In addition to peer-reviewed research papers, Steve
Brusatte, a graduate student at Columbia University who is
advised by Museum Curator Mark Norell, has
already written children's dinosaur guides and a
coffee-table book of dinosaurs and their relatives. Now,
he's added another book to the list.
Dinosaur Paleobiology, which was released in May,
is the first in a paleobiology series from Wiley-Blackwell.
The book synthesizes what scientists currently understand
about dinosaur biology-including feeding, locomotion,
growth, and reproduction-as well as dinosaur evolution.
Photographs and illustrations from Mick Ellison, a senior
principal artist at the Museum, and Jason Brougham, senior
preparator in the Exhibition Department, bring dinosaurs
and fossils to life on the page.
"My hope is that this is something researchers would have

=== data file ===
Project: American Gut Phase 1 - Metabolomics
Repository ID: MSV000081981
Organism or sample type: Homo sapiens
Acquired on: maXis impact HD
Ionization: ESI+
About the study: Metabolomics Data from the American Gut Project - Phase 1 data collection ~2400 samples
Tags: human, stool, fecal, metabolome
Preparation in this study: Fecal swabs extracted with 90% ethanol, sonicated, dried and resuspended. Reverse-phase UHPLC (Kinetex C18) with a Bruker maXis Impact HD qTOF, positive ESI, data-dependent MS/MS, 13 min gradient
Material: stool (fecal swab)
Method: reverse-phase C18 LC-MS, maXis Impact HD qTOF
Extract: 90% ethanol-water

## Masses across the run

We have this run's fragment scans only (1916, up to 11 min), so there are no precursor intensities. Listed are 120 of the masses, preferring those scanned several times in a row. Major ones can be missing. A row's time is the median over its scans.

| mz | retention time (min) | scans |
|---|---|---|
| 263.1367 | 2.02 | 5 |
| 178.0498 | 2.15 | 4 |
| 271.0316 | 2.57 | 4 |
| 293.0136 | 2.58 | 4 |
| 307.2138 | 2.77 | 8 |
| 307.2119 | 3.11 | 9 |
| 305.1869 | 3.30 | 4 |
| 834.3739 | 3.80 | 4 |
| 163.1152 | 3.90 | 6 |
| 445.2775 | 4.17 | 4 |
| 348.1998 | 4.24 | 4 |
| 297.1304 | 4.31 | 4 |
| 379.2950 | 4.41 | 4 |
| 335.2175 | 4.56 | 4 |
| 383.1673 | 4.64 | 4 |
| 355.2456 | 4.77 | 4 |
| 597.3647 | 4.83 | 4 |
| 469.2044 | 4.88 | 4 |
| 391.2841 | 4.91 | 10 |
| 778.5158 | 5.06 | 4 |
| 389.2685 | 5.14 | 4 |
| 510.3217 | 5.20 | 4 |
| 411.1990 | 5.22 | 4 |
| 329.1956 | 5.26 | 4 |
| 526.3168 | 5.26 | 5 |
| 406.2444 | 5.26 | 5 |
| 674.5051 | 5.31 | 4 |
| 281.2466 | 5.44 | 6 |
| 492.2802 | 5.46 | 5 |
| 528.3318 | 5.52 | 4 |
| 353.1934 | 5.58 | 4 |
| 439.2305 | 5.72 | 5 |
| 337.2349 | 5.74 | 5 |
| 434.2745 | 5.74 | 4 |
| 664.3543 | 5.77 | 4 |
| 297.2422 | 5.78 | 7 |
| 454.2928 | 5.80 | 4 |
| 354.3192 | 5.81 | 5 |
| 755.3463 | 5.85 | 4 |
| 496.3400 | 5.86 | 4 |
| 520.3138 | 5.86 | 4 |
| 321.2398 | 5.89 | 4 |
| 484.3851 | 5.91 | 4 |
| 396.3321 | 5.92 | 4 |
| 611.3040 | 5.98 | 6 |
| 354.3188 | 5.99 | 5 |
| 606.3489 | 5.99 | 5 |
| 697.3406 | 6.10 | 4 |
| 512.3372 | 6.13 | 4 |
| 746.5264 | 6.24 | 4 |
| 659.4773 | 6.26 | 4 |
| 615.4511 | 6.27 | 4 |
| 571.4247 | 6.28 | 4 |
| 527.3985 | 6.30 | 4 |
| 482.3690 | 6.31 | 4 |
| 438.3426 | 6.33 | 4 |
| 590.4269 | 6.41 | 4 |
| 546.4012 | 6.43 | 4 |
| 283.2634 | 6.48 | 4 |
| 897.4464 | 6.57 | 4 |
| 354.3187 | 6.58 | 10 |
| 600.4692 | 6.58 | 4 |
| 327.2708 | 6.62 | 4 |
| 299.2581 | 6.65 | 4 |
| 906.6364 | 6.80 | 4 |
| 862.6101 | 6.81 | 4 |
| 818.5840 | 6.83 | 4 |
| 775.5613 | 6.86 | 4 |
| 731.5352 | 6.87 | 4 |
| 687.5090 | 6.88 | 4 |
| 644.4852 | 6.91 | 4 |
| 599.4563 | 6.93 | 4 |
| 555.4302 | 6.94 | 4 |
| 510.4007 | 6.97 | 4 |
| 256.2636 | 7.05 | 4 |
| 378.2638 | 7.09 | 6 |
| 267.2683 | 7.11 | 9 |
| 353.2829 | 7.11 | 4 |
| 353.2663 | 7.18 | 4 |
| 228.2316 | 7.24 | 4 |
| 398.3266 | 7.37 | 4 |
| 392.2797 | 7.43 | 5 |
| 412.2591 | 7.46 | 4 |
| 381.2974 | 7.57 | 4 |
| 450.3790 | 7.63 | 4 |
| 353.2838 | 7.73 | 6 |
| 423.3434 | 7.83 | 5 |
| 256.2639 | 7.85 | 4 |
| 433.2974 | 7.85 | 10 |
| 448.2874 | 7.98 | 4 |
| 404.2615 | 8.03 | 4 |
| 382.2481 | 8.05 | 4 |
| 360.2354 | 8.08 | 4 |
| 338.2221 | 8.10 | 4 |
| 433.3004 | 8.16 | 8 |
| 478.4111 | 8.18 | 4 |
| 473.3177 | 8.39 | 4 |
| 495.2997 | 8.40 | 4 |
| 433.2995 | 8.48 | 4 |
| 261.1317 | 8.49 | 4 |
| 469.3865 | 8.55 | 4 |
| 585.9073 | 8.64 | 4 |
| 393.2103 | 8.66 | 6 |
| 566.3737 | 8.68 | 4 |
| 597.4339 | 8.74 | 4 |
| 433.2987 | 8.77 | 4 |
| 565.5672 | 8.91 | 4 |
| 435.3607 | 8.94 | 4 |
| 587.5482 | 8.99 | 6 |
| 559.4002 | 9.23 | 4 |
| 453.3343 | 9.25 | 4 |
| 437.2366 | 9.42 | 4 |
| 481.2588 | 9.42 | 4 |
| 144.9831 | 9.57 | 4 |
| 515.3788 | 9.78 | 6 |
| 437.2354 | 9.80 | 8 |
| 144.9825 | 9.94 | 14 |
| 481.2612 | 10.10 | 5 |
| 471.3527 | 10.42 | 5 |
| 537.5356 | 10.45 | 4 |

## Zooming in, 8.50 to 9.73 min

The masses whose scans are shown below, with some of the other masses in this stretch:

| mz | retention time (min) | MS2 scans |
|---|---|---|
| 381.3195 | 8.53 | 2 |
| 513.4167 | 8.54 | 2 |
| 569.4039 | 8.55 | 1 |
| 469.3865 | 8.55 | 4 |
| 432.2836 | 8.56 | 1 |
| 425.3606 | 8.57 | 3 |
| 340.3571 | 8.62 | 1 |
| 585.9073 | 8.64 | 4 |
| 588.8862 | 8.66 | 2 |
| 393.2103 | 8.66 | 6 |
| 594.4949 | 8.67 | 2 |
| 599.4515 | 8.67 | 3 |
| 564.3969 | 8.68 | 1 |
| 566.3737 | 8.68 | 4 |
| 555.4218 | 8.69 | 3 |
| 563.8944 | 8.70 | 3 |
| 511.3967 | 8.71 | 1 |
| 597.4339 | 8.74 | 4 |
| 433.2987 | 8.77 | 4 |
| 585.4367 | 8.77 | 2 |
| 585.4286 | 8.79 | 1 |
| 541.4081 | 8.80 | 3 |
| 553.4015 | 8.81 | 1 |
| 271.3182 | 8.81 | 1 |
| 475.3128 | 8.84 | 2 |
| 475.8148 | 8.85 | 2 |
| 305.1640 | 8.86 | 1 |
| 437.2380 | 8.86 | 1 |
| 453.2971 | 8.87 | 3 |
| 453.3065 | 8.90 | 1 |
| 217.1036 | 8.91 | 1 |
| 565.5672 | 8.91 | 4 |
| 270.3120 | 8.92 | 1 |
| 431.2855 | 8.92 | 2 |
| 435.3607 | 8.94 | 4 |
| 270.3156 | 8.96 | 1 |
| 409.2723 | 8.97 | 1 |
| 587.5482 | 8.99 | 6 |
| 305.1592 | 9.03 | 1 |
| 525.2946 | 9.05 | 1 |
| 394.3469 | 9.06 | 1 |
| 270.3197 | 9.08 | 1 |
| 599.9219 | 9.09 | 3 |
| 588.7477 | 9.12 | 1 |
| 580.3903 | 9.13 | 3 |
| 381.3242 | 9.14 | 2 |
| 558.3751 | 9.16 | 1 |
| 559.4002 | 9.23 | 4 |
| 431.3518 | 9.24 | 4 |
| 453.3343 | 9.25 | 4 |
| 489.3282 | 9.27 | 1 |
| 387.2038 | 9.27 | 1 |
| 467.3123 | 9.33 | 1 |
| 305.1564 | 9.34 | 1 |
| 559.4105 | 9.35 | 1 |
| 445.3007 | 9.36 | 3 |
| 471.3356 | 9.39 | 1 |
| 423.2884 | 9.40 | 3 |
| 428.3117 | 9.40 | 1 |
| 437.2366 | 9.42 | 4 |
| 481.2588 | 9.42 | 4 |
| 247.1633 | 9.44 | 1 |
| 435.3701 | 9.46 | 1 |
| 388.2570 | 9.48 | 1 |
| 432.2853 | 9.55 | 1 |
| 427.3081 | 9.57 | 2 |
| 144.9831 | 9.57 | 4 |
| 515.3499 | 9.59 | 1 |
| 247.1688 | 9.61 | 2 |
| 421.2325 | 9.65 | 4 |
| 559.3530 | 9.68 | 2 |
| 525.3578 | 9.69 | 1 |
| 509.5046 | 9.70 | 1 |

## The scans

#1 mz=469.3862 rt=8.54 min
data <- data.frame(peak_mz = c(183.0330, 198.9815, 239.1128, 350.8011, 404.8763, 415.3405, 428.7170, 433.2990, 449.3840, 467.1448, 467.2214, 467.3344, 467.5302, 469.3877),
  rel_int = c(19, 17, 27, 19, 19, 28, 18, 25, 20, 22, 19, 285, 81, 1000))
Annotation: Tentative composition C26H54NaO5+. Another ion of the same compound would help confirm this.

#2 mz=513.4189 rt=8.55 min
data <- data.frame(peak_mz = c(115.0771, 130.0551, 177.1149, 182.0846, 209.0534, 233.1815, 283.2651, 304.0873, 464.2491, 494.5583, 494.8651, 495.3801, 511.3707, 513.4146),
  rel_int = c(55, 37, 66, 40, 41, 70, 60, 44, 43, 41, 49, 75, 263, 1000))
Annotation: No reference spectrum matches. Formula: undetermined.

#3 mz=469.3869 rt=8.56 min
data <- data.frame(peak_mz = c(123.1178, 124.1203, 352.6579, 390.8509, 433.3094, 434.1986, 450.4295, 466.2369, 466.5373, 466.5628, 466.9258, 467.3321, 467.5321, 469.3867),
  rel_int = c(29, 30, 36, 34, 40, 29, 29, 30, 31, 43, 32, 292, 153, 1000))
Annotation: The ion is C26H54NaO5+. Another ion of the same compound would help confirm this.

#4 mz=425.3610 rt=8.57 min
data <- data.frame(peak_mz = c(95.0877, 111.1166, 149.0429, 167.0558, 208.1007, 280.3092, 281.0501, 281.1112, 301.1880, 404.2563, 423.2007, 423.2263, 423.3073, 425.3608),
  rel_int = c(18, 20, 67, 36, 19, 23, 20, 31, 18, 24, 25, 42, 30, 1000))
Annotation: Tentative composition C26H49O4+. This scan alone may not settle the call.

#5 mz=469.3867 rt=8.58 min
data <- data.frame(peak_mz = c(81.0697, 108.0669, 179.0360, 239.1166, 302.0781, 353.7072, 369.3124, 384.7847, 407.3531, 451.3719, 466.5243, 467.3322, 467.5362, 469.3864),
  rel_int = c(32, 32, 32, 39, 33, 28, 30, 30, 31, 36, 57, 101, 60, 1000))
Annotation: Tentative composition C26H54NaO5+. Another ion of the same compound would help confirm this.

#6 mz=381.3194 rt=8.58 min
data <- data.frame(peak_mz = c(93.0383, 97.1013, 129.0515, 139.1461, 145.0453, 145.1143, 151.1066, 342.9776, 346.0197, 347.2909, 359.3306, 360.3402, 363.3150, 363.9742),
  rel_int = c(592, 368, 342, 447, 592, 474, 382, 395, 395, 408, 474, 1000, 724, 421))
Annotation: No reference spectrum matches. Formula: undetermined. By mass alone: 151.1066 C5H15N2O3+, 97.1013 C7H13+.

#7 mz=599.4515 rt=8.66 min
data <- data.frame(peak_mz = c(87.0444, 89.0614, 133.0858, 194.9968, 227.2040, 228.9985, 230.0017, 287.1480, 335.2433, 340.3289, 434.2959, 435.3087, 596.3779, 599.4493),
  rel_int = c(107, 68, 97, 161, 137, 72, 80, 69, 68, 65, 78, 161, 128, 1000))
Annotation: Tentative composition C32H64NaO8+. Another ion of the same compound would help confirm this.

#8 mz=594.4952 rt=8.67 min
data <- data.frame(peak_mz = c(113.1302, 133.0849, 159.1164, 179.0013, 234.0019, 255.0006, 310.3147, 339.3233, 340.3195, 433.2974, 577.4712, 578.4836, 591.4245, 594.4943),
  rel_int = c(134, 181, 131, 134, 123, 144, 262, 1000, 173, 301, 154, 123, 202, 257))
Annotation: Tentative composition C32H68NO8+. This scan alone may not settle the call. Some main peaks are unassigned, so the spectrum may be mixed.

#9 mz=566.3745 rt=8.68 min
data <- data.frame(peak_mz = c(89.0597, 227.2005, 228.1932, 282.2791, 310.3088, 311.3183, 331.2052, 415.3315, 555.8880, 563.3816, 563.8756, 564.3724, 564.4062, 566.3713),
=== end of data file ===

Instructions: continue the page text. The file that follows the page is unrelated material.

on their bookshelves," says Brusatte, "but also something
that a student could use as a gateway to learning more
about dinosaurs at a higher technical level."
Dinosaur Paleobiology also explores how scientists
know what they know about these ancient animals. To
reconstruct how dinosaurs would have walked or fed, for
instance, researchers use advanced computer modeling. The
dinosaur tree of life can be refined by new technology,
too: more powerful statistical analysis and techniques are
enabling scientists to refine their understanding of how